Customisation (Clang Sanitizers)
Usually, the default setup of Clang’s sanitizers is pretty decent. Nonetheless, all of the sanitizers ship with a large amount of options that allow very detailed tuning to support a vast variety of different scenarios. A selection of individual options will be discussed within the articles that are dedicated to the specific sanitizers. The aim of this article is to provide general information about how to apply these options.
Compile Time Options
One group of options have to be applied at compile time when the sanitizers inject functions into the code. Therefore, they have to be set as part of
CFLAGS that is given to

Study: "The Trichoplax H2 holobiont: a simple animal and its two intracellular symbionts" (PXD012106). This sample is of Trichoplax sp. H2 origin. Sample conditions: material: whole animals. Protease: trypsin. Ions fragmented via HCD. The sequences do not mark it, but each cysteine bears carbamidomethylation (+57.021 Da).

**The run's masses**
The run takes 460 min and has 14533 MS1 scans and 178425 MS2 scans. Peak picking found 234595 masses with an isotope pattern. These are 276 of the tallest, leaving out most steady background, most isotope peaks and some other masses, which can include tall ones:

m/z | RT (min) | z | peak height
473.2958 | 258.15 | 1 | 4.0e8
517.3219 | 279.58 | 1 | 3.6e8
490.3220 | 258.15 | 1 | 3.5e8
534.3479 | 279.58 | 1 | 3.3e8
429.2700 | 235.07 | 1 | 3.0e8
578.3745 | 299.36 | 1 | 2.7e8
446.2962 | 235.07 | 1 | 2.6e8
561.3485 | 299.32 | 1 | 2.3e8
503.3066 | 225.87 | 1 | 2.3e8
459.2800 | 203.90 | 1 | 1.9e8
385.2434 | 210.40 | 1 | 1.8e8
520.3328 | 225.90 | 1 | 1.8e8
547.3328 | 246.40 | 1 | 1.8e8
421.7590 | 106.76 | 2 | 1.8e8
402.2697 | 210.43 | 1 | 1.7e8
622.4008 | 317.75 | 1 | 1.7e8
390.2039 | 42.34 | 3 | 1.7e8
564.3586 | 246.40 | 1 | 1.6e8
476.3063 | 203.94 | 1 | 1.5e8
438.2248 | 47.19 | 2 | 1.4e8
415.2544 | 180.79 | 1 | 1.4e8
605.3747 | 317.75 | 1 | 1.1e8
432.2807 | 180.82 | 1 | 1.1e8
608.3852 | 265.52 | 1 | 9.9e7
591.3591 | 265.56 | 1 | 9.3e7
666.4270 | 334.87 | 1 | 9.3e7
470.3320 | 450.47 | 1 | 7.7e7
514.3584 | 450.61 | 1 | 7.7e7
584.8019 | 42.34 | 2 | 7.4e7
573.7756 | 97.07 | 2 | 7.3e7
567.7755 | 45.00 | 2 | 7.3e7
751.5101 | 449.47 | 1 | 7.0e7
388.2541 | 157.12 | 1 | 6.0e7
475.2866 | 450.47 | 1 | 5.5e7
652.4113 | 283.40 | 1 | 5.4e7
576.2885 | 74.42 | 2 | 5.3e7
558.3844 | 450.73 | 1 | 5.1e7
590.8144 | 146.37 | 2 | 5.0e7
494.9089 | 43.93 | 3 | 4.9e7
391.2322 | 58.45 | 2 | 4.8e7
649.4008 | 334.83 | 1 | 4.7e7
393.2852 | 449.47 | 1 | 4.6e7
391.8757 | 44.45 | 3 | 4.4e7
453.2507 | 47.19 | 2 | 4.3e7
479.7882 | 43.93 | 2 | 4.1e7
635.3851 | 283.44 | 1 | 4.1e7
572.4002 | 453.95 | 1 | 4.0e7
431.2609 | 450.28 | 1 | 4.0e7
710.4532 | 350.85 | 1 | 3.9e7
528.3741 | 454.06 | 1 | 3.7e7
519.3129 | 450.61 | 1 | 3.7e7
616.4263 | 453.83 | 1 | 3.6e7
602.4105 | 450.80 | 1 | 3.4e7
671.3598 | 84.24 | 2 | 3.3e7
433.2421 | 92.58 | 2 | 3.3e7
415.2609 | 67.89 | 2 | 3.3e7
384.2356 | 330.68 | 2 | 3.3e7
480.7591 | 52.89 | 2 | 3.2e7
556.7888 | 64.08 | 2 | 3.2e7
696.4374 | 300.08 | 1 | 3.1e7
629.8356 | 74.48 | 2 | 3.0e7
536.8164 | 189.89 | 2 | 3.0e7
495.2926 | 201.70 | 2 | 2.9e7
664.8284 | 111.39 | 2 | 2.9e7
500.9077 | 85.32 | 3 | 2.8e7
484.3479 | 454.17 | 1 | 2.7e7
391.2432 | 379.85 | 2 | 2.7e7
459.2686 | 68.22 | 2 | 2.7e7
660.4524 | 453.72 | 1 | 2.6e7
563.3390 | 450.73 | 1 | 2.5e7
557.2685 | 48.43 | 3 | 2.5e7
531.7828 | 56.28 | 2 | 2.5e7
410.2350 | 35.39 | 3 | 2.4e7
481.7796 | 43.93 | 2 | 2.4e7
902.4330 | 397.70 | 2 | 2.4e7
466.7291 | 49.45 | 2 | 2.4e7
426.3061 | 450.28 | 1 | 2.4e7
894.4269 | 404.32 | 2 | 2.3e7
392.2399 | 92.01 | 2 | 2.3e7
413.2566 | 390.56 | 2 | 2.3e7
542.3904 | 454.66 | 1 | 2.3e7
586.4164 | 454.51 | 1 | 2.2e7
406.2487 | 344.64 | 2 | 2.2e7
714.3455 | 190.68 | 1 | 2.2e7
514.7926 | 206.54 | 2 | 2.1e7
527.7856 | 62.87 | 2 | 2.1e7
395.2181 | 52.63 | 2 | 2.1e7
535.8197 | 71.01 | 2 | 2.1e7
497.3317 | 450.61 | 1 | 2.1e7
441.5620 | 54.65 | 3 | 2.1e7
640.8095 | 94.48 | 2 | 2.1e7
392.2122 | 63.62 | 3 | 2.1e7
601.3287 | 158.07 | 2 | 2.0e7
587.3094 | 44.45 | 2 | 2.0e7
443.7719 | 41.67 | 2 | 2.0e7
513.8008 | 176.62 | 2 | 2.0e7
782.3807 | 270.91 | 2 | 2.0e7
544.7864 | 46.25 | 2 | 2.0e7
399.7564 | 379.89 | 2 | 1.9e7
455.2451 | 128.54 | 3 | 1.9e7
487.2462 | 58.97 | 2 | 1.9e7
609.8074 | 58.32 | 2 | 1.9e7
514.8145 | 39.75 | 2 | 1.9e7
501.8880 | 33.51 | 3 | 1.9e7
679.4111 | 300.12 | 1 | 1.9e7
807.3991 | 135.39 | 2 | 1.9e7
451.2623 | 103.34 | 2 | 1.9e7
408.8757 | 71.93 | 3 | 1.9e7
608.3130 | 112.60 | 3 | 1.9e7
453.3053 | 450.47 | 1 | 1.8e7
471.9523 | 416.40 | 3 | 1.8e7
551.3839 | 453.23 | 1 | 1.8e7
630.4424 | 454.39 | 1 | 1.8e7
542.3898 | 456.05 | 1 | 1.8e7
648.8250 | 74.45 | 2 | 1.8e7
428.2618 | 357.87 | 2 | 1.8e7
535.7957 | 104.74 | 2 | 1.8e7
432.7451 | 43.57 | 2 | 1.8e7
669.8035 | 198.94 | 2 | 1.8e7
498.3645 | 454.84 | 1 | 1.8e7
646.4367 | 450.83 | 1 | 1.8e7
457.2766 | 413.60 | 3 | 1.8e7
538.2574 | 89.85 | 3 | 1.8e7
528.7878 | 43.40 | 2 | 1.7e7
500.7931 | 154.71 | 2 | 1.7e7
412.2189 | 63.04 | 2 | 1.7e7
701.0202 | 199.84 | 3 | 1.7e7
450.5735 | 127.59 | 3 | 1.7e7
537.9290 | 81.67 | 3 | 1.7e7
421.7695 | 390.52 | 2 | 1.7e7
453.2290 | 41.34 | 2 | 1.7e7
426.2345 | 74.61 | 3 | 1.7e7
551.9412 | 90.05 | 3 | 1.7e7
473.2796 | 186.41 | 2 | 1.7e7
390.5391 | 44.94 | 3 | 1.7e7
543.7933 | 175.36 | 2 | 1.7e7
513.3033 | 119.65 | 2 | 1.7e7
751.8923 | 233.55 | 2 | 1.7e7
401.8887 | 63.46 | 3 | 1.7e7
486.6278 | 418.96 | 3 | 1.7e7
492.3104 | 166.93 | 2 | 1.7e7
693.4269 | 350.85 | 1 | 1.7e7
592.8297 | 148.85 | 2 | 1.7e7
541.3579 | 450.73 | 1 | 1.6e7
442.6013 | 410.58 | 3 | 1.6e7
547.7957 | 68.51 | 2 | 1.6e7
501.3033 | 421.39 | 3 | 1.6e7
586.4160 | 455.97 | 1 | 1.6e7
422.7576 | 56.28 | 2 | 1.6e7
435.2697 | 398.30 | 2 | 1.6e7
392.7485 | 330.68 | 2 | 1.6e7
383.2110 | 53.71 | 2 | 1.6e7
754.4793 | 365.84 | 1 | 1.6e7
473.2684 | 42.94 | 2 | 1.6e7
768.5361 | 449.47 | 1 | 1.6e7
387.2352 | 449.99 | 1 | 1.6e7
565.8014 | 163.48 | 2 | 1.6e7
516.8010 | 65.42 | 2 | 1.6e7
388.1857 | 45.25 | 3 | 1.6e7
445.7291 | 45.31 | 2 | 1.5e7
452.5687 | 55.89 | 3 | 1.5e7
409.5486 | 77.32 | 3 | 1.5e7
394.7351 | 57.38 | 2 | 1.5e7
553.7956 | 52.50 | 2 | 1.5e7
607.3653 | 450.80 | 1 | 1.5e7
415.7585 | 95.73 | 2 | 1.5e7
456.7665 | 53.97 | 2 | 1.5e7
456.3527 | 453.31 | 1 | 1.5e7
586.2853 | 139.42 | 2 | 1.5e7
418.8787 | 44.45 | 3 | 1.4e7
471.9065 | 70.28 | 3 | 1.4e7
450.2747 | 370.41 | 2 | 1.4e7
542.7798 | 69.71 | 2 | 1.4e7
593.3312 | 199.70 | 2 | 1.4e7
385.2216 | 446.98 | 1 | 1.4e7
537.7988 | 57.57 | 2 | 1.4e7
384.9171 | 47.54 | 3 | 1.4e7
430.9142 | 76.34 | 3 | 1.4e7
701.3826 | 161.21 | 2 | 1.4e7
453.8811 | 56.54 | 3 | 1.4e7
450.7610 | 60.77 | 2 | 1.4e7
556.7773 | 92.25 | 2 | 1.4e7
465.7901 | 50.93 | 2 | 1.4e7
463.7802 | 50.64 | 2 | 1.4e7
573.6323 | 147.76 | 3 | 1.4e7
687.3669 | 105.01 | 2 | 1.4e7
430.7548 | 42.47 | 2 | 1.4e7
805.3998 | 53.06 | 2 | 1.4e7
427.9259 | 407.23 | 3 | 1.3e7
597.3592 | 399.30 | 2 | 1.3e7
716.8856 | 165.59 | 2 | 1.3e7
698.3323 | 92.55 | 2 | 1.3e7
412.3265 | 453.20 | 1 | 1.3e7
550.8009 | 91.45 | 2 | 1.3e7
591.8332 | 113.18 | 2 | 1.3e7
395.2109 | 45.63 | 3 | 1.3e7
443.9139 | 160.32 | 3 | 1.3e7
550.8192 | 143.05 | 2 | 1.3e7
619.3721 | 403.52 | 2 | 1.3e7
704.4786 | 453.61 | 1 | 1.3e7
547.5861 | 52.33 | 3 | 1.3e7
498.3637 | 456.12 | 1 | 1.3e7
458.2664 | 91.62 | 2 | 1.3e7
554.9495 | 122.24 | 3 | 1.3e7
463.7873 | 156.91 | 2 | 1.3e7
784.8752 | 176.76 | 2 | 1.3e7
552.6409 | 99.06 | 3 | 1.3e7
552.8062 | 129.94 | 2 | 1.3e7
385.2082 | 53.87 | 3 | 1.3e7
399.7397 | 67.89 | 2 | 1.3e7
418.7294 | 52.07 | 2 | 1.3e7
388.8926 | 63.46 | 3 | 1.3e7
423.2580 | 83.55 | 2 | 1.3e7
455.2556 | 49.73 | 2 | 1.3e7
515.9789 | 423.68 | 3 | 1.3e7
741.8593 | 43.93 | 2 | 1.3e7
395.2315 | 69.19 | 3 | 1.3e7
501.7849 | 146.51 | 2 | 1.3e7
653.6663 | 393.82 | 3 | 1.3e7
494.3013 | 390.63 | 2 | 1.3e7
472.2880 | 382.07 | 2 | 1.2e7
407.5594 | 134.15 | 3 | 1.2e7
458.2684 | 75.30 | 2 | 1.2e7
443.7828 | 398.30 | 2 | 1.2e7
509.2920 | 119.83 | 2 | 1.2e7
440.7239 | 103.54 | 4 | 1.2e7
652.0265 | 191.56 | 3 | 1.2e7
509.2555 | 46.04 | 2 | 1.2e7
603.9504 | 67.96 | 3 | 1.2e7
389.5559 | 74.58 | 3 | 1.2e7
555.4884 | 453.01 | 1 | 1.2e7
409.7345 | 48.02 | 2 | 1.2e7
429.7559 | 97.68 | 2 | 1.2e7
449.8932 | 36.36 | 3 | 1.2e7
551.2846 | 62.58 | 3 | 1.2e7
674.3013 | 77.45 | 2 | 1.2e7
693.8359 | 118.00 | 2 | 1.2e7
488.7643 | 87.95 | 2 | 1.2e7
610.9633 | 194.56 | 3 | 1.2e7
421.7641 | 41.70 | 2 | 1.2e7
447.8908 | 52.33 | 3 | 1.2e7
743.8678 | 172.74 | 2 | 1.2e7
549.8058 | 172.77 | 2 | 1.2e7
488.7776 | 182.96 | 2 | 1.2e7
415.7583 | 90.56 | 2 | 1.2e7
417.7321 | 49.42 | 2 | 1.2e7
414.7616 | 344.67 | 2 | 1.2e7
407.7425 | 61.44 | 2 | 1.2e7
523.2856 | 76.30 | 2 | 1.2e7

autogen.sh. Usually, there is no limit to the number of flags that can be set simultaneously. One example is the blacklist flag that will be used with almost all sanitizers:
$ cd /home/root/of/mono $ ./autogen.sh --prefix=/usr/local CC=clang CFLAGS="-fsanitize=thread -fsanitize-blacklist=/home/some/path/blacklist" LDFLAGS=-fsanitize=thread CXX=clang $ make ...
Runtime options can be set by using environment variables (like
TSAN_OPTIONS). The name of these variables are different for every sanitizer and will be mentioned in the dedicated articles. For instance, in combination with
make, they can be applied like so:
$ cd /home/root/of/mono $ TSAN_OPTIONS="foo=bar foo2=bar2 foo3=bar3" make ...
Please be aware that
TSAN_OPTIONS have to be set every time an annotated program is executed. In the example above,
TSAN_OPTIONS is only applied to the
make process and all its sub-processes. When using the compiled and annotated runtime later,
TSAN_OPTIONS has to be provided again.
Since the runtime options are casual environment variables, all other means of setting them work as well. Have a look at the official Ubuntu manual, for instance, for more details.